One of the anticipated developments in the aftermath of the U.S. presidential election is the prospect that action may be taken to permit the repatriation of foreign cash balances at a reduced levy, whereby major domestic firms would not endure double taxation of profits. While different ways have been floated in the past to allow corporations to return foreign capital home on favorable terms – from a one-time tax holiday to a reduced corporate tax rate for foreign profits - one general question is which sectors could see the biggest gains from the enactment of such a policy. With this in mind, we sought to identify the most highly cash-rich companies among S&P 500 companies, excluding those in financials and real estate, as well as to calculate a potential tax revenue gain.
Whereas not all companies disclose the amount of profits derived from foreign sources, according to the S&P Dow Jones Indices’ S&P 500 Foreign Sales Report, the percentage of S&P 500 companies sales abroad totaled 44.3% in 2015 (the energy sector had the largest exposure for foreign sales with a 57.9% share, followed by information technology with 57.8%). Using that 44.3% figure as a representative figure for the amount of foreign sources for S&P 500 cash holdings, it may be reasonable to infer that foreign-sourced cash balances of non-financial and real estate S&P 500 companies could total $983 billion. As such, a reduction of the current statutory corporate tax rate of 35% to perhaps 17.5% could generate tax revenue of some $172 billion, assuming the repatriation of all foreign cash holdings.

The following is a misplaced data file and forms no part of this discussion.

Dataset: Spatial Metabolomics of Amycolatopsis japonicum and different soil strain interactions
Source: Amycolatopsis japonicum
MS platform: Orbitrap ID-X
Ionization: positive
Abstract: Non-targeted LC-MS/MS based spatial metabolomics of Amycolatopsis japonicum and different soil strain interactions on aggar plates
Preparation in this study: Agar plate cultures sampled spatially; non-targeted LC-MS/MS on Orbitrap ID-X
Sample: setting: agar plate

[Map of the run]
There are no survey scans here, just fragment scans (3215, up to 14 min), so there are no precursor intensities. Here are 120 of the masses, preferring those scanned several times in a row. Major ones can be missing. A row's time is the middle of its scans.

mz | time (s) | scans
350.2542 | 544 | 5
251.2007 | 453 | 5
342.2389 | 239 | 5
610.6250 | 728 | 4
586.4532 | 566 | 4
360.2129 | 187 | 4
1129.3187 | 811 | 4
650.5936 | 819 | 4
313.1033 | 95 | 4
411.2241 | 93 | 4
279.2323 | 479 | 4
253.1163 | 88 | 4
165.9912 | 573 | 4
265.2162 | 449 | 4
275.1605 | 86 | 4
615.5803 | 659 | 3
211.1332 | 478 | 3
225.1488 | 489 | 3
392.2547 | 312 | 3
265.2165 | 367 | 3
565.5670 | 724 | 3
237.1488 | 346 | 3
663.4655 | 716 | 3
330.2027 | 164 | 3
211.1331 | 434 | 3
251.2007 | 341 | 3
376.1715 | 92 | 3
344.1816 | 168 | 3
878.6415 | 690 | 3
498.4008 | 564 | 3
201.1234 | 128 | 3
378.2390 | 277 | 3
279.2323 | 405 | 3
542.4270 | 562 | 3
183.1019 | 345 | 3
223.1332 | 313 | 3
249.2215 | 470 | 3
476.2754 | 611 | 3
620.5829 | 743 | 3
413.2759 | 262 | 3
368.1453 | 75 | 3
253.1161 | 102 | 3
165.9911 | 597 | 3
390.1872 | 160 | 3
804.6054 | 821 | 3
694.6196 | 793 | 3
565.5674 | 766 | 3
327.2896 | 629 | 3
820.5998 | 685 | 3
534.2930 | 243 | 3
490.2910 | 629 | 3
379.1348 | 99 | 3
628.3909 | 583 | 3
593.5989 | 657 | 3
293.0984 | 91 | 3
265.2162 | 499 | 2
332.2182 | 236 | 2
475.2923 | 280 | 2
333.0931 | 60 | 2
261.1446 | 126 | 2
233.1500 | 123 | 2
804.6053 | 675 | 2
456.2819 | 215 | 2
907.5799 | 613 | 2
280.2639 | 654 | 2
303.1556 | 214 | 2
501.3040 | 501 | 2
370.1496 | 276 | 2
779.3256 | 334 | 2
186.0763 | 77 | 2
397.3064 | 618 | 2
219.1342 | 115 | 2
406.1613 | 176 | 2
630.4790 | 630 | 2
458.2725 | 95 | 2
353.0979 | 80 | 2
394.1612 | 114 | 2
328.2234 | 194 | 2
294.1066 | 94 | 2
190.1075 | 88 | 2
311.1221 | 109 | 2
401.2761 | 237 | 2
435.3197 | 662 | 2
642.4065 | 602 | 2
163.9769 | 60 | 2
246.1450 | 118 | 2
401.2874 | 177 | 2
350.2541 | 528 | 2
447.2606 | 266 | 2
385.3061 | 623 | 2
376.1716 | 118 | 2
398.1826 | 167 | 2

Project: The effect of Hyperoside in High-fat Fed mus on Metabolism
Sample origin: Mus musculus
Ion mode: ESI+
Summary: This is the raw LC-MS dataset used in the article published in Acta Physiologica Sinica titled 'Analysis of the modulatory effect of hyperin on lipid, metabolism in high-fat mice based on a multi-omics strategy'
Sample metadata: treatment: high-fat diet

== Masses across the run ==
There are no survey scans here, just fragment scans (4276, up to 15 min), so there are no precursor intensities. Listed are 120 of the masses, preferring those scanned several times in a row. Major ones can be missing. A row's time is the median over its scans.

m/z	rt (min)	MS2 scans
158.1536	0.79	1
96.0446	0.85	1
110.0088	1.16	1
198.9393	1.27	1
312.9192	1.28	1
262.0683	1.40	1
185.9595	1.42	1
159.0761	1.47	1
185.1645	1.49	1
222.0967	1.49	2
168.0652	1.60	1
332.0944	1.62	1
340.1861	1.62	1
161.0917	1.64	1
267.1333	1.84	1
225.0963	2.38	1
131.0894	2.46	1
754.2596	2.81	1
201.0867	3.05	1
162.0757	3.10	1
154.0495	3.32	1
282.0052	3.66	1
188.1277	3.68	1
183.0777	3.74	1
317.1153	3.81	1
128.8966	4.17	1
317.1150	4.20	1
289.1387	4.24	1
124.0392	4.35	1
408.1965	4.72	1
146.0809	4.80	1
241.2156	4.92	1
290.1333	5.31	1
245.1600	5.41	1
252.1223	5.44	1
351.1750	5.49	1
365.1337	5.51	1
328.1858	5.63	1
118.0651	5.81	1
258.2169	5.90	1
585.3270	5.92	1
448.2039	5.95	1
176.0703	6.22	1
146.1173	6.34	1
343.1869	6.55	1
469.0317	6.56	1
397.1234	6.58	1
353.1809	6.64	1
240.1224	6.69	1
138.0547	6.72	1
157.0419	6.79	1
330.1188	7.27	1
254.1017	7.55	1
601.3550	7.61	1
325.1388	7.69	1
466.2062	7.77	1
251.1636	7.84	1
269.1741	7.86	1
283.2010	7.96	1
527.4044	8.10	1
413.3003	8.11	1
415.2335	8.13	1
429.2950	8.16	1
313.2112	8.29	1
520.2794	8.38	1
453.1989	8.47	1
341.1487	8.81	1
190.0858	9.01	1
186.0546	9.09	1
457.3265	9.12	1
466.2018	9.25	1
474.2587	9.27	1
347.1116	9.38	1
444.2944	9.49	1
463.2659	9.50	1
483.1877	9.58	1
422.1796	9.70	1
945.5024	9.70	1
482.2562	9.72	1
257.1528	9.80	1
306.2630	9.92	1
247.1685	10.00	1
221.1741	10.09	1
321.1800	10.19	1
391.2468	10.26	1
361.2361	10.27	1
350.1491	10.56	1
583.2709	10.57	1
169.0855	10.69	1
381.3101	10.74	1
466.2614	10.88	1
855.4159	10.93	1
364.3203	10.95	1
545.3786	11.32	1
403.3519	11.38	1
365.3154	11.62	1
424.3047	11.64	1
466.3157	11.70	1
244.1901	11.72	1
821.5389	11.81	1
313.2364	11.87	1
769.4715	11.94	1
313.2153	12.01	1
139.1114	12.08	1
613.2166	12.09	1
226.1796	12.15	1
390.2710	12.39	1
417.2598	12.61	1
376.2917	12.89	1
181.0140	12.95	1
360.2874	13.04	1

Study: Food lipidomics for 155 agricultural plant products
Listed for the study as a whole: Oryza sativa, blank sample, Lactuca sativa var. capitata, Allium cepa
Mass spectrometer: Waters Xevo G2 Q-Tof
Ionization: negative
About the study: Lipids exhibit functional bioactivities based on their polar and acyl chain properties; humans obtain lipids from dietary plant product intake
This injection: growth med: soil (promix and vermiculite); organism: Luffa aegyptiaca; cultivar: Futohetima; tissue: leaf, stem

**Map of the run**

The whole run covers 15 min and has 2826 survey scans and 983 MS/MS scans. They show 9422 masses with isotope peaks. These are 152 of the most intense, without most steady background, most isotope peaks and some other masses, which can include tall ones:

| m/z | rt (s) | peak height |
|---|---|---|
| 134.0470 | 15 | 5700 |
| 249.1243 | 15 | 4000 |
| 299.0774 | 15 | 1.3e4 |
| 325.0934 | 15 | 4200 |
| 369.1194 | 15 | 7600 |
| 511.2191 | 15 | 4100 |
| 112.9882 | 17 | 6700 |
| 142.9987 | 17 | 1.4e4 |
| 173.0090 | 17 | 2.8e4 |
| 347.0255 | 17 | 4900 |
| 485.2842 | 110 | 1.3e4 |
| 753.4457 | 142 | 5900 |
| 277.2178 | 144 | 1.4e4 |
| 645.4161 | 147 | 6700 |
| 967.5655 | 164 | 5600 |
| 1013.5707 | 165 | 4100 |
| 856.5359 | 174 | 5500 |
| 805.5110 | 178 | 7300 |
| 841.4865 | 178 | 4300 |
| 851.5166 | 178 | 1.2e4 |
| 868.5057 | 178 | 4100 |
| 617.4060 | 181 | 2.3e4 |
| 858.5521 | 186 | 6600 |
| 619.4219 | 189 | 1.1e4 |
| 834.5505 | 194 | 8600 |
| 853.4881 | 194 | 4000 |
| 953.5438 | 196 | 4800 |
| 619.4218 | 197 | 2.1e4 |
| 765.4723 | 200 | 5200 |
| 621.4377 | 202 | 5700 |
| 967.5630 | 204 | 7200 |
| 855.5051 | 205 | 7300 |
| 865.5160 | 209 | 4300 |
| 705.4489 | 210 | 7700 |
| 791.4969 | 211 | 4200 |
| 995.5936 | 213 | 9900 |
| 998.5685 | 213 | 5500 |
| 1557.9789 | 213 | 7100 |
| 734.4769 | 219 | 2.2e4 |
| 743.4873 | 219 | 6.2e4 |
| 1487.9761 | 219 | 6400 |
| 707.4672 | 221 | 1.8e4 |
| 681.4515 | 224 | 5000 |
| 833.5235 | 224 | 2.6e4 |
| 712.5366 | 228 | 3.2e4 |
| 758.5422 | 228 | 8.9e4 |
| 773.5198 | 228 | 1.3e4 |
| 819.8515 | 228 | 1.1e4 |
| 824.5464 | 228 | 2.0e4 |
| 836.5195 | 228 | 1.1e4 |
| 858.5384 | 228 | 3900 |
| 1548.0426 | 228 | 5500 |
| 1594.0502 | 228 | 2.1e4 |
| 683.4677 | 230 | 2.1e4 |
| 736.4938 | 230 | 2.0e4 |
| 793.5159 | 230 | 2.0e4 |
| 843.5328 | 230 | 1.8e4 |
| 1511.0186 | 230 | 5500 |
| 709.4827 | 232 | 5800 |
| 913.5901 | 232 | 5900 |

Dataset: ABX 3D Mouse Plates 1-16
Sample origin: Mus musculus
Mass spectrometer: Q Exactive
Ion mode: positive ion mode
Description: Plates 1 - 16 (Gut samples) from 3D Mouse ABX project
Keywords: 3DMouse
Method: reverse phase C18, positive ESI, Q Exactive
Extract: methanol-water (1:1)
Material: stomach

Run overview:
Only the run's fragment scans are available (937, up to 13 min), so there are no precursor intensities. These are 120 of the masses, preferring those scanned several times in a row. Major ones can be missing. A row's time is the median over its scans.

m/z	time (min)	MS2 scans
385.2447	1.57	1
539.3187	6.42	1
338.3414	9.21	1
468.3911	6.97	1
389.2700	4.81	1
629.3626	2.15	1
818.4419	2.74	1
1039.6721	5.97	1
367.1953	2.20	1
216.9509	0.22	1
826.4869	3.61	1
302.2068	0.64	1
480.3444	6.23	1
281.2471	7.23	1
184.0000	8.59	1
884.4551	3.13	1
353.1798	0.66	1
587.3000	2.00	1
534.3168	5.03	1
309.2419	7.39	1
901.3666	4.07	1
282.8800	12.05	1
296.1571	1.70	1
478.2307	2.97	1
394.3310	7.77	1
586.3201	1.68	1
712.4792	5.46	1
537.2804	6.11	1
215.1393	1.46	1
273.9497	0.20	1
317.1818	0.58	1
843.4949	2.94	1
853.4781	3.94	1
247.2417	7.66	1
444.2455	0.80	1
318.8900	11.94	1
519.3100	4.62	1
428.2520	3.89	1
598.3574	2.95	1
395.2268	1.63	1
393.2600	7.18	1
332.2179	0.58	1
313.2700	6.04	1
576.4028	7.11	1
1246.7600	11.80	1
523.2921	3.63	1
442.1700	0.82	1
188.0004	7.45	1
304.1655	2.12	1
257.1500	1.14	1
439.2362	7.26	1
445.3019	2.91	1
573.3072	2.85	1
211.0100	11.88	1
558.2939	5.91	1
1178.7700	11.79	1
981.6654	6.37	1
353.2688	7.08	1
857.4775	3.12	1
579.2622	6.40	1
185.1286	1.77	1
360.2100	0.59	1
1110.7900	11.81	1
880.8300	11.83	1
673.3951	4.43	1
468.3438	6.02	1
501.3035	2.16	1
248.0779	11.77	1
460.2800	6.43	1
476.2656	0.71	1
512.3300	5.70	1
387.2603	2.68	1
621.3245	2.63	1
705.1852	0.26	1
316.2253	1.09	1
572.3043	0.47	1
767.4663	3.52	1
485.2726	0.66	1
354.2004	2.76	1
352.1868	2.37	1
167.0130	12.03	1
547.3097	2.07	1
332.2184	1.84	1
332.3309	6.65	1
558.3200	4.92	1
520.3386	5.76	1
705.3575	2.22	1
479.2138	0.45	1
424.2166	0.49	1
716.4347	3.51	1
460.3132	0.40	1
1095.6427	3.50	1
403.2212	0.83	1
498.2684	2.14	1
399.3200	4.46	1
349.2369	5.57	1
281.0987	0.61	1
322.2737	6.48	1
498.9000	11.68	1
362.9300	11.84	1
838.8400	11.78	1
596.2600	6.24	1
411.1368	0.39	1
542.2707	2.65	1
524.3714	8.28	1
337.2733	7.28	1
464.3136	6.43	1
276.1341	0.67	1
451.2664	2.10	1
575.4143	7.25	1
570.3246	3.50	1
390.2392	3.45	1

Much of that amount could likely come from the information technology sector as, given our findings based on recent reports, cash balances among S&P 500 IT companies total almost $937 billion, or 42% of the $2.22 trillion held by non-financials and real estate firms. Furthermore, of the top corporate cash holders by individual S&P 500 sector, excluding financials and real estate firms, the nine companies listed below hold $462 billion on their collective balance sheets, which represents almost 21% of the $2.22 trillion held by non-financial and non-real estate S&P 500 companies. For market participants seeking to uncover the name and sector of potential beneficiaries of a revised tax policy benefiting repatriation of foreign heled, the below is a good starting point.